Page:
Student Loan Collections After COVID-19 Relief Comes to an End

During the COVID-19 pandemic, there were a number of relief measures put in place to help keep student loans out of collection. These relief measures included a six-month freeze on repayments and relief from interest charges.

They were a necessary reprieve for recent graduates entering the workforce at a time when many companies were shrinking, and businesses were closed down. Many were unable to work or had their hours reduced.

However, there was no student loan cancellation after COVID-19, and with the end of relief measures, many still find themselves unable to keep up with student loan repayments.

There are assistance plans that can help, such as OSAP repayment assistance, which can reduce the monthly amount you have to pay based on your family income. This can change as your income increases, and if your income is too low, you may be reprieved from making payments at all until your circumstances change.

Stop Collection Actions with Insolvency

When your debt is in collections, only filing for insolvency provides legal protection against actions such as wage or bank account garnishment. Insolvency involves one of two processes: a consumer proposal or bankruptcy.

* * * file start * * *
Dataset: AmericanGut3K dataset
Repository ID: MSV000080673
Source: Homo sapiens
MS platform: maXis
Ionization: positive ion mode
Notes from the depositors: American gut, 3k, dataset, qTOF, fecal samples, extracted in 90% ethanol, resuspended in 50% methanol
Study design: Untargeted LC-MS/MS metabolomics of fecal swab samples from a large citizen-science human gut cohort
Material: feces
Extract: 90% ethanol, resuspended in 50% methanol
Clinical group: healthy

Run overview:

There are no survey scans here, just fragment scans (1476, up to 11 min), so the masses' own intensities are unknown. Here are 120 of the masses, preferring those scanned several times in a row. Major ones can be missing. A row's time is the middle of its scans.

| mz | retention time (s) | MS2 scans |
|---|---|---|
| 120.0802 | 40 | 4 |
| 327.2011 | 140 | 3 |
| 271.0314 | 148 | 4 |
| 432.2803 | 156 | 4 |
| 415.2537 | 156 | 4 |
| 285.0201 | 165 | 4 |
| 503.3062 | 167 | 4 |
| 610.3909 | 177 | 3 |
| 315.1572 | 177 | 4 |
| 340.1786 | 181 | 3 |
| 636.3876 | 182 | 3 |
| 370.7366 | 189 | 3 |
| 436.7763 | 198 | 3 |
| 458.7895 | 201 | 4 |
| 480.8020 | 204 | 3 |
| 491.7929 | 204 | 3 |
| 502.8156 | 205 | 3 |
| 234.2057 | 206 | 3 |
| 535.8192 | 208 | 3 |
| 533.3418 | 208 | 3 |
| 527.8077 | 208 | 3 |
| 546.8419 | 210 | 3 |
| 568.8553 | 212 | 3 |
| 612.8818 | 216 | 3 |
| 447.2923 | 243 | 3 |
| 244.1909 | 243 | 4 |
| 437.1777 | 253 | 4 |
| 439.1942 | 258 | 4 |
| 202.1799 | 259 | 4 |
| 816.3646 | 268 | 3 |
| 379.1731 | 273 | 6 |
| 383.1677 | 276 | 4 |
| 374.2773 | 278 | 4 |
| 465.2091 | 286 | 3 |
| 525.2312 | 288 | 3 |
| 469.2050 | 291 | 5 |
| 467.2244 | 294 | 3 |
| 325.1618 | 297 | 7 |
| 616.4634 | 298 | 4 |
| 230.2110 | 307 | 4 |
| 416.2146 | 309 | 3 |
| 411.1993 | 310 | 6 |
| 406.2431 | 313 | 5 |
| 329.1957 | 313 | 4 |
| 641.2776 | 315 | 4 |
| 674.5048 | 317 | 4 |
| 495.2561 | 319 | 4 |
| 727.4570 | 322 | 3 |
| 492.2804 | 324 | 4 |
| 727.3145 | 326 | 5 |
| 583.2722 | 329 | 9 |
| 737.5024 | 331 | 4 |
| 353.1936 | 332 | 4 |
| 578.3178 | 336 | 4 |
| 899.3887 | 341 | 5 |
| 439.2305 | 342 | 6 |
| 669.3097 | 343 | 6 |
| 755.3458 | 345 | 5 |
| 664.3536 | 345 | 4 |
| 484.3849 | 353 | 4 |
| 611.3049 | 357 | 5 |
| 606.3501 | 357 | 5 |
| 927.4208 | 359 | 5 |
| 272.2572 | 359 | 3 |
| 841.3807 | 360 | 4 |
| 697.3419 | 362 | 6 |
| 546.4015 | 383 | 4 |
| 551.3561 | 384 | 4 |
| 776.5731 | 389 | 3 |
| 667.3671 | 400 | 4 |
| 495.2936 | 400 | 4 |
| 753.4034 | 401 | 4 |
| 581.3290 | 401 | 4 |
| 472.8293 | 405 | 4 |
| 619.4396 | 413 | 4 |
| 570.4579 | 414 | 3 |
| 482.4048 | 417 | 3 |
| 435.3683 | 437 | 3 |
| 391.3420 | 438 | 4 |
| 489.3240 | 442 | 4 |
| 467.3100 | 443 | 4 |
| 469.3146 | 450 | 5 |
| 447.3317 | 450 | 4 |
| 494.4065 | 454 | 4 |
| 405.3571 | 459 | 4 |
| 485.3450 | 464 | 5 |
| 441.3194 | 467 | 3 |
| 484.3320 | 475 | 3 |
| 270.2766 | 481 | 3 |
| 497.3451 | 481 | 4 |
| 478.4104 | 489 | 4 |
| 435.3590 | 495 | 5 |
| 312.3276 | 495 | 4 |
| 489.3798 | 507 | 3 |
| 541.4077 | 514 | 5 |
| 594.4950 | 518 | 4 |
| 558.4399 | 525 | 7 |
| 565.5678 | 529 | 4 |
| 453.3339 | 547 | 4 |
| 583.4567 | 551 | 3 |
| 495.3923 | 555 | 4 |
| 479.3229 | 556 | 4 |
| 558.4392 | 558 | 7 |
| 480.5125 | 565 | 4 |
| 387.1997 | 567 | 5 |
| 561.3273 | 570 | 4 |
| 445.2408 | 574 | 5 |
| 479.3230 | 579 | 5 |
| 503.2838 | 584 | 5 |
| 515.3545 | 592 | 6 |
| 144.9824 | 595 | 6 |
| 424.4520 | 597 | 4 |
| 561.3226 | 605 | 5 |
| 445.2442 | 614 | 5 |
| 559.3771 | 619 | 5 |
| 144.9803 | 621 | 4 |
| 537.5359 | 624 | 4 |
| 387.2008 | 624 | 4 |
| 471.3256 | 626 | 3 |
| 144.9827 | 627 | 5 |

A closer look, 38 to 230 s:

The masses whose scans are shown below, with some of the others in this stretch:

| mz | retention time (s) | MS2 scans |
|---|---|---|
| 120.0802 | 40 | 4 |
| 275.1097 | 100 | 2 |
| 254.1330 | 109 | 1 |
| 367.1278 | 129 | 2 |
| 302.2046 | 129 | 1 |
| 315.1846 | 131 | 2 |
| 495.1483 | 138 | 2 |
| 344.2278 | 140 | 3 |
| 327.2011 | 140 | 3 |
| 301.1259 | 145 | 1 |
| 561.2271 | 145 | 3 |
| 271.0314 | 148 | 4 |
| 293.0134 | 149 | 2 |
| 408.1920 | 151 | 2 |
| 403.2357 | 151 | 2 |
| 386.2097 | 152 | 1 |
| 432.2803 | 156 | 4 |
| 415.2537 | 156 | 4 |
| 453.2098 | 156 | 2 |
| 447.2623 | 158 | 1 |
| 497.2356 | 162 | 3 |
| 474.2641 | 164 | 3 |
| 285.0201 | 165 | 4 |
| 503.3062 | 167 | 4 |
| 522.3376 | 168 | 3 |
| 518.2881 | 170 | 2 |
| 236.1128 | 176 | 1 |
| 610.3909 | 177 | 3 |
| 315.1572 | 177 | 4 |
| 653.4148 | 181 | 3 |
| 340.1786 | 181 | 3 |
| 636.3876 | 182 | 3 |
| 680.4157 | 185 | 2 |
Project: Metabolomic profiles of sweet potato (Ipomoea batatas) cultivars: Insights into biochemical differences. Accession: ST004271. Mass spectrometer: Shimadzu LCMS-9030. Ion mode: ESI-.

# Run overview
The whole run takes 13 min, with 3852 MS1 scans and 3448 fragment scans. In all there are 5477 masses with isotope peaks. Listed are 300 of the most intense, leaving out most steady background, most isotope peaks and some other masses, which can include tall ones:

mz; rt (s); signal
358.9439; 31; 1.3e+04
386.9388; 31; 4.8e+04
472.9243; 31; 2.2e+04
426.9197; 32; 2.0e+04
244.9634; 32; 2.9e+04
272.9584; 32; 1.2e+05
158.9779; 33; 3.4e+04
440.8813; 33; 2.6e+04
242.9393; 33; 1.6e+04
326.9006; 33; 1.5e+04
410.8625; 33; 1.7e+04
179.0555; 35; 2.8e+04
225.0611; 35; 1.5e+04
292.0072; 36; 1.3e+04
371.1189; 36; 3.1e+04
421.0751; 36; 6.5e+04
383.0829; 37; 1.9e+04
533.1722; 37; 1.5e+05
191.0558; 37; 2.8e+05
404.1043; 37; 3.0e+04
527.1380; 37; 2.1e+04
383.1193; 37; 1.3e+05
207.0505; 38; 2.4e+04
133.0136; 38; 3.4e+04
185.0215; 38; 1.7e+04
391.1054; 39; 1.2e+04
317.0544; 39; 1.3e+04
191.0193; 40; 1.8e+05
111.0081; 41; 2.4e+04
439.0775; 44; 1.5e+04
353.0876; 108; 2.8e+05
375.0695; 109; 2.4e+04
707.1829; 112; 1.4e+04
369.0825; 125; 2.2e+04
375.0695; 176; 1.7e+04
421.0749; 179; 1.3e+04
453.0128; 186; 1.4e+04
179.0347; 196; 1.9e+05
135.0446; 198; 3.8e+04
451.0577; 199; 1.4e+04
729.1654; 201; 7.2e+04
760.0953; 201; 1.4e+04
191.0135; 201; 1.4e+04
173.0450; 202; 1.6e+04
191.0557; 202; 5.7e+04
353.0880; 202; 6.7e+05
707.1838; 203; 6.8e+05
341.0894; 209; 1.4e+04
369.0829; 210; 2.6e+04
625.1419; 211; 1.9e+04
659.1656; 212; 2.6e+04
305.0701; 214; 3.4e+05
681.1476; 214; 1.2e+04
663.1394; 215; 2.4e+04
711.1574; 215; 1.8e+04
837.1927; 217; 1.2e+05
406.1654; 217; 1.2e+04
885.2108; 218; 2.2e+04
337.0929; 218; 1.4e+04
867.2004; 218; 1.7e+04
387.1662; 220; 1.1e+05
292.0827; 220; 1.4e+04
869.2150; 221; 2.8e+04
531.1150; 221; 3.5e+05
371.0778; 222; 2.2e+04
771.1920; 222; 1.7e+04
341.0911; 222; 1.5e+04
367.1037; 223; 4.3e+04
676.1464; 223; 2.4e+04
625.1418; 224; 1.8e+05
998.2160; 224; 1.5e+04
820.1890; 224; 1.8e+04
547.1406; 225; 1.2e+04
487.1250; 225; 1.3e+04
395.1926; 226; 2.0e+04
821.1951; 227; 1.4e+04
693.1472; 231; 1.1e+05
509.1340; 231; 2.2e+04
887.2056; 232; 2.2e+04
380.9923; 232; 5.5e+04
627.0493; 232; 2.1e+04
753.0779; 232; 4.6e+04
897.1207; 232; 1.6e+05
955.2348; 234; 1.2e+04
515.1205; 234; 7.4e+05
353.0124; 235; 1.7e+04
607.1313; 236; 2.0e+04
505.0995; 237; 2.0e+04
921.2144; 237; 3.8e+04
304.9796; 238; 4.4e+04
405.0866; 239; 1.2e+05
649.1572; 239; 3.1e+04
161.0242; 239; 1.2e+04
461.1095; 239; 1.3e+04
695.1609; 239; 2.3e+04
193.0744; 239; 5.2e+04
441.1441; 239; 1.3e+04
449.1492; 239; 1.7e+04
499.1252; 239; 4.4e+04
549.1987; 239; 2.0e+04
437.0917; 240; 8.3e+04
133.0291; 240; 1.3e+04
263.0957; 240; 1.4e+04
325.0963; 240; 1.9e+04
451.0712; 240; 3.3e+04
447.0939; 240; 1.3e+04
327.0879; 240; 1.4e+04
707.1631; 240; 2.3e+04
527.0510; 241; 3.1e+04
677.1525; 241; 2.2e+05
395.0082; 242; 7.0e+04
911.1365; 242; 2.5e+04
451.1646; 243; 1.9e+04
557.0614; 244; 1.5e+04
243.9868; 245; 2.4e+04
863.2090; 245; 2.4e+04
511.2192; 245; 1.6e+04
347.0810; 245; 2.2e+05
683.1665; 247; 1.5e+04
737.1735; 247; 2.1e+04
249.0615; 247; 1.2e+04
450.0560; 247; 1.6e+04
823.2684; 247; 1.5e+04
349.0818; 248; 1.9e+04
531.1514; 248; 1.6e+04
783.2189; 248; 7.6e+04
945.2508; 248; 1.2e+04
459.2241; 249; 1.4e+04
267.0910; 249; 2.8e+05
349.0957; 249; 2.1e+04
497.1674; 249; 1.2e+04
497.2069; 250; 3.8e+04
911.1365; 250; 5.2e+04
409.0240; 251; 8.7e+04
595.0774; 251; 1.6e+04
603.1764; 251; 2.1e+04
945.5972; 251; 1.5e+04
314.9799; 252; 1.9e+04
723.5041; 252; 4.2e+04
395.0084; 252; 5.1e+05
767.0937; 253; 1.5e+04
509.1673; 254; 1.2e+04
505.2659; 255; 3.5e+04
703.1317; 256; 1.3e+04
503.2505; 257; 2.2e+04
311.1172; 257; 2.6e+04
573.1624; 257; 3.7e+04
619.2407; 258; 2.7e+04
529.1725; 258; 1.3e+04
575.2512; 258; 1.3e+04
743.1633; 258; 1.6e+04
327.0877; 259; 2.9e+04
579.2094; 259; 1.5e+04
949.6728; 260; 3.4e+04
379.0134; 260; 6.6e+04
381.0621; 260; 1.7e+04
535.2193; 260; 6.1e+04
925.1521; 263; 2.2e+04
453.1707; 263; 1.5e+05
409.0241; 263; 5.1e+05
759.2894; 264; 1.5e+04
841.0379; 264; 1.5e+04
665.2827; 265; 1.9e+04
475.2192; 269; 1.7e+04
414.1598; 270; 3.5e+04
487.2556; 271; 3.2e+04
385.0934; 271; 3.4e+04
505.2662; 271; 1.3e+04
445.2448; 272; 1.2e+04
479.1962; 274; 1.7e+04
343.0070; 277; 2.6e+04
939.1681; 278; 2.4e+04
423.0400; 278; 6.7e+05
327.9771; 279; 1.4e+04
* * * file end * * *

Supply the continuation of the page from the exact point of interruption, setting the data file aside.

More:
When it comes to student loans and consumer proposals in Canada, there are several benefits to filing one:

  • You can include other unsecured debts in addition to your student loan.
  • Student Loan collections including garnishments and legal actions will stop.
  • You propose a payment plan that takes into account your expenses and income so that you can afford to make payments.
  • Your repayment plan can take up to five years and may include a substantial reduction in the total amount that you owe.
  • In cases of government issued student loans, if your student loan is more than 7 years after you were last a full-time or part-time student then it will be fully settled by the consumer proposal.